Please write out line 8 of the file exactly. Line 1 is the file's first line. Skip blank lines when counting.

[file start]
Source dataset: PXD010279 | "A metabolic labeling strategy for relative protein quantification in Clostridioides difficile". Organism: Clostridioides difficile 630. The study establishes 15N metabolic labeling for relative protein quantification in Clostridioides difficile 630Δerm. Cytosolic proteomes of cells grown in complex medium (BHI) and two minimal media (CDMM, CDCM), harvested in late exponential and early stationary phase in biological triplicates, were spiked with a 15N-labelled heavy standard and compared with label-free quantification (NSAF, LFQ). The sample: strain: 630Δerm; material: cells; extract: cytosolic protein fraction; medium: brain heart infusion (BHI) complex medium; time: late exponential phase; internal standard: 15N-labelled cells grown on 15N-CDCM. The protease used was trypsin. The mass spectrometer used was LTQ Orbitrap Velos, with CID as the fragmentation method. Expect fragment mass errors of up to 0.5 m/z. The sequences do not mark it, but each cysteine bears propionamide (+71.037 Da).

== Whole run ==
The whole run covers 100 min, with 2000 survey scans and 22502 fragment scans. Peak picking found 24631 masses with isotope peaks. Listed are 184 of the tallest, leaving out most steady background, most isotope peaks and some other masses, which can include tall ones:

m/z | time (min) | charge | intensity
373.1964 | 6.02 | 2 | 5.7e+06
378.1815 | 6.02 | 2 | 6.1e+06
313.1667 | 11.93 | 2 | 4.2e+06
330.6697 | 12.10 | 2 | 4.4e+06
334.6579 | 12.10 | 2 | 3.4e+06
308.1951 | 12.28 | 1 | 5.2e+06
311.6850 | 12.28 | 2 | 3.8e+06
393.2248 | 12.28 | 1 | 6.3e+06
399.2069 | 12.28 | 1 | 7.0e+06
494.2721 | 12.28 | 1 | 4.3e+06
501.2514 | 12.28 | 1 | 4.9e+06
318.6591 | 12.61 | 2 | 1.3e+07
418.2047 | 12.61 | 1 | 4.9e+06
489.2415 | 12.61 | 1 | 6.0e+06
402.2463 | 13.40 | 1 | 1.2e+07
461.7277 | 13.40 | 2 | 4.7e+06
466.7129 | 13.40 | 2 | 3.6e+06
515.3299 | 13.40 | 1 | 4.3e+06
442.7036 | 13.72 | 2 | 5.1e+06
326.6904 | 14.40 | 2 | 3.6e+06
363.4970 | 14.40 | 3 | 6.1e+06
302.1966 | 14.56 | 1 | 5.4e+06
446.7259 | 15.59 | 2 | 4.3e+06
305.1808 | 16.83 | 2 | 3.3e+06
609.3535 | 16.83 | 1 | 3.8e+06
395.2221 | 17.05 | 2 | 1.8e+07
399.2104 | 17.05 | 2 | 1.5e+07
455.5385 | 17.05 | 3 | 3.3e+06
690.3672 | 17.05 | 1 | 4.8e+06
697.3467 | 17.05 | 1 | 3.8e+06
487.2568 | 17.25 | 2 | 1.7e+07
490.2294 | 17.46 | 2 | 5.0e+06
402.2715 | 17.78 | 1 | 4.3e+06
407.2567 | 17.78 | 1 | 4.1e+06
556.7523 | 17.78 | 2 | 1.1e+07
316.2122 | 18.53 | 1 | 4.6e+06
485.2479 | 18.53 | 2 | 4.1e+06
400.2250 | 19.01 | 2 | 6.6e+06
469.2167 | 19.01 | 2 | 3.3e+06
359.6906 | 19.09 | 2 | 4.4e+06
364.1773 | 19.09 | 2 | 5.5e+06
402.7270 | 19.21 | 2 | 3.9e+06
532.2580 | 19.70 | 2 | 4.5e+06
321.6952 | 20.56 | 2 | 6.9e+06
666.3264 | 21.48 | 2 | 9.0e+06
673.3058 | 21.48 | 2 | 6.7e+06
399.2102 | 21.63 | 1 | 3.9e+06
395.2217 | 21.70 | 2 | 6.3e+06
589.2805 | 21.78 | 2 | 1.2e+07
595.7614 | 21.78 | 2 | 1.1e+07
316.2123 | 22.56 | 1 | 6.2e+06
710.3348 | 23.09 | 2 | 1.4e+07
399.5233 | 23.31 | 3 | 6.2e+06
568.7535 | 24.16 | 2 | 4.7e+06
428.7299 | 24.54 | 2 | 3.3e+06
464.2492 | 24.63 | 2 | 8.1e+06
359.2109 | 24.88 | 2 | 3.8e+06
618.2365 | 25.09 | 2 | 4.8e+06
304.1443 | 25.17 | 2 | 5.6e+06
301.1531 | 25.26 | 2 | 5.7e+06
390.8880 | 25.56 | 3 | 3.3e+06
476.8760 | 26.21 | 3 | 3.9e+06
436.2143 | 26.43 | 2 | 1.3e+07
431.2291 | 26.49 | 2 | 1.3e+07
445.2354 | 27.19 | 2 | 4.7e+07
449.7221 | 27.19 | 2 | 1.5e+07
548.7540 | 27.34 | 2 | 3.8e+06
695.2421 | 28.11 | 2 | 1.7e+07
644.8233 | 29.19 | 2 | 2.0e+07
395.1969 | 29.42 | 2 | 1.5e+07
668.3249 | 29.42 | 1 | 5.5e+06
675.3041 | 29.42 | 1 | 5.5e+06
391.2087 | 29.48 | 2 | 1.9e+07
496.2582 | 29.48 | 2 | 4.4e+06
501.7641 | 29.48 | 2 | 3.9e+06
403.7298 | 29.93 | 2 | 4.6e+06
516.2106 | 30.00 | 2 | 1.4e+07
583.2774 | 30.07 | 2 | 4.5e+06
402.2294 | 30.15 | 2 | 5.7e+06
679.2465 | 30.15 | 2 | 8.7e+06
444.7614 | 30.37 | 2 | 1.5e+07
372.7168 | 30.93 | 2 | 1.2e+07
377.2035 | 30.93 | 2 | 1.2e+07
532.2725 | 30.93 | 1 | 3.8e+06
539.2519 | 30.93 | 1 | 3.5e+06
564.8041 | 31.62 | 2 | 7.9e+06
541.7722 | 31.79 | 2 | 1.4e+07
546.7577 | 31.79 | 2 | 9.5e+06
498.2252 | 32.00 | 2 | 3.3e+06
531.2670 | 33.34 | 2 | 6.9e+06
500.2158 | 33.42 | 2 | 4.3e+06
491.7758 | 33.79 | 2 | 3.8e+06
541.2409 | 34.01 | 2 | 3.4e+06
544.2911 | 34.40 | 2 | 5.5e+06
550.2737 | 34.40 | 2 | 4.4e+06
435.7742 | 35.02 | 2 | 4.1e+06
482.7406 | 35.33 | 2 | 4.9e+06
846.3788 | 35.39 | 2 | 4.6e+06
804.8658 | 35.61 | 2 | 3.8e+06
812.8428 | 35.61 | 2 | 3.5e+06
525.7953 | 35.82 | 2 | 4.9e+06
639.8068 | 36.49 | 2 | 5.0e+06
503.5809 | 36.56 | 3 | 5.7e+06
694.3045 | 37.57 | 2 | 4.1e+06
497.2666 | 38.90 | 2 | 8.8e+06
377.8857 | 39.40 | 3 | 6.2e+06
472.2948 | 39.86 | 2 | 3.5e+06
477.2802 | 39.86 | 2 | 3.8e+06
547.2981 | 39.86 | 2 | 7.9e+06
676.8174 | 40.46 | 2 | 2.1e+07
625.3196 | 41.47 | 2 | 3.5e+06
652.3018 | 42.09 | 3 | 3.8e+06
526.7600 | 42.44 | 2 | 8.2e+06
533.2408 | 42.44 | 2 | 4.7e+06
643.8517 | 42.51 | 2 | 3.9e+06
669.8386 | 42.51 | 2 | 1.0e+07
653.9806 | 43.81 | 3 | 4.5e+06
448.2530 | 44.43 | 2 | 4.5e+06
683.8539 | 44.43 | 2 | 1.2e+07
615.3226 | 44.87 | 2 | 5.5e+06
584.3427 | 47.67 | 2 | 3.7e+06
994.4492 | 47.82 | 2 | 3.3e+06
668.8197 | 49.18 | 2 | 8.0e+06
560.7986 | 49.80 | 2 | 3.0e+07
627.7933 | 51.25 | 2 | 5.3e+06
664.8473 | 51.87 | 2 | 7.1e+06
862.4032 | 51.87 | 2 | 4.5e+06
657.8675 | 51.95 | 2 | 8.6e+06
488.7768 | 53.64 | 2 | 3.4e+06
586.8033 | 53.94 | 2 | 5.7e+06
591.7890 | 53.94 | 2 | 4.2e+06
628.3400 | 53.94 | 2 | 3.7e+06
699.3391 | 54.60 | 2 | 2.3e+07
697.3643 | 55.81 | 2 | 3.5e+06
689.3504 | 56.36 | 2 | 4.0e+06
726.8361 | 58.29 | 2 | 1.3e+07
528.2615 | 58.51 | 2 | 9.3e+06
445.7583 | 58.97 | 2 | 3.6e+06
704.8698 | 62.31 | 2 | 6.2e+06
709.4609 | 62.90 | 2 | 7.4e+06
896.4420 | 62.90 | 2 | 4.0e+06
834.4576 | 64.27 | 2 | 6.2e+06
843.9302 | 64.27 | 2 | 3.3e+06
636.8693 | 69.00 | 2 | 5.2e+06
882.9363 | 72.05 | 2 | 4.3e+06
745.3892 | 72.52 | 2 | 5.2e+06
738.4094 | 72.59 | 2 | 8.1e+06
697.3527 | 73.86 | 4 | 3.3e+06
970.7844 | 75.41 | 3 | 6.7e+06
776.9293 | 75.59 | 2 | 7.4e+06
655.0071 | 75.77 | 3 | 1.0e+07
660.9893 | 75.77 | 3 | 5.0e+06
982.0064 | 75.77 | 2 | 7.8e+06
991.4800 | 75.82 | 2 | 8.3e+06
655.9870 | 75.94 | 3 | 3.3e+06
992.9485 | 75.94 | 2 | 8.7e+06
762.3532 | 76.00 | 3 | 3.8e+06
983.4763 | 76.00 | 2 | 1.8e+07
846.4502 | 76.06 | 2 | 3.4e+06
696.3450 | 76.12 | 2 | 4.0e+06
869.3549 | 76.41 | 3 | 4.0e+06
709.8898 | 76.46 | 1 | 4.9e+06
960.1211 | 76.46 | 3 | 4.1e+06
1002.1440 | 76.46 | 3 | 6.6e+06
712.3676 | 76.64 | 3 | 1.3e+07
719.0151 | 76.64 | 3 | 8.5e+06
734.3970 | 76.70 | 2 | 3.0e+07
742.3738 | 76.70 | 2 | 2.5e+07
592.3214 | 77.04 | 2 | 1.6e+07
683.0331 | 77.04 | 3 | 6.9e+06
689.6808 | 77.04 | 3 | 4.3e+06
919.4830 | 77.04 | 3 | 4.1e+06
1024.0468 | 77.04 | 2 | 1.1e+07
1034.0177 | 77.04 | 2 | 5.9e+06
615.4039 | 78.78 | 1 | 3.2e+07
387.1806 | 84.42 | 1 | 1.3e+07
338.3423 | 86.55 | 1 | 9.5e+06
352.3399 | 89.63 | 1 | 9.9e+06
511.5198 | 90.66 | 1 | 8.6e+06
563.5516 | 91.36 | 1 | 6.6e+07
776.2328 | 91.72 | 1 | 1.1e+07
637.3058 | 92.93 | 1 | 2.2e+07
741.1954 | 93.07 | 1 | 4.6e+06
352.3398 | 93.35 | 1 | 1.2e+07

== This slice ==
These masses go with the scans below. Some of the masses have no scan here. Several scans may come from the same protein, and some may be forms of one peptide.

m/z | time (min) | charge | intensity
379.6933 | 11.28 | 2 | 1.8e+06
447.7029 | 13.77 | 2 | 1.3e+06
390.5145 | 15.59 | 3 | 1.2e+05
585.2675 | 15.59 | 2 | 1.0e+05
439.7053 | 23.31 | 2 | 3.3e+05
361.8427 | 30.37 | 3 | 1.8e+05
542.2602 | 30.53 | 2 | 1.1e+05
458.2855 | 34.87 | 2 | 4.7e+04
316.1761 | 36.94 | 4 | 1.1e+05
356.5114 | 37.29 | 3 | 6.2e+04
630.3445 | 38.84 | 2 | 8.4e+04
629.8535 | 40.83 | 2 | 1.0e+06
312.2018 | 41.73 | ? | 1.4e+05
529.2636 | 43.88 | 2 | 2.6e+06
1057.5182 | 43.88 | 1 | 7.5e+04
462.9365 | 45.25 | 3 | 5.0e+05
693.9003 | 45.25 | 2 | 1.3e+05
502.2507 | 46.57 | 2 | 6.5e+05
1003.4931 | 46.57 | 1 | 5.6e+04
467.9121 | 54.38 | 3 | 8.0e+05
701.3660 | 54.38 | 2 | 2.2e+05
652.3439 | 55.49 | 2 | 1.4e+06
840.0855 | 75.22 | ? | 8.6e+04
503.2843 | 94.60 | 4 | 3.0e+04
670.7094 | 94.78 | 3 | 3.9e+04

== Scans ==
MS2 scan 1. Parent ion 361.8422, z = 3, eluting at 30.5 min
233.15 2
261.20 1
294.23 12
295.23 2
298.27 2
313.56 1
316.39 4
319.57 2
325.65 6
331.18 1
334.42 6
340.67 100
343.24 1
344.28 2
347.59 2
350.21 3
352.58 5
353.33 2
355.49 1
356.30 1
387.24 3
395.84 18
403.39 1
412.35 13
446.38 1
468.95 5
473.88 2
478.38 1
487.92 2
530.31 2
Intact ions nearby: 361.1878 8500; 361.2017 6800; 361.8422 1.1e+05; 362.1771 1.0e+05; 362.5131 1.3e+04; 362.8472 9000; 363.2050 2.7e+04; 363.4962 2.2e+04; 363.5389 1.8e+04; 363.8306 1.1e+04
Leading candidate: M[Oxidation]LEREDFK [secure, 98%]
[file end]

330.6697 | 12.10 | 2 | 4.4e+06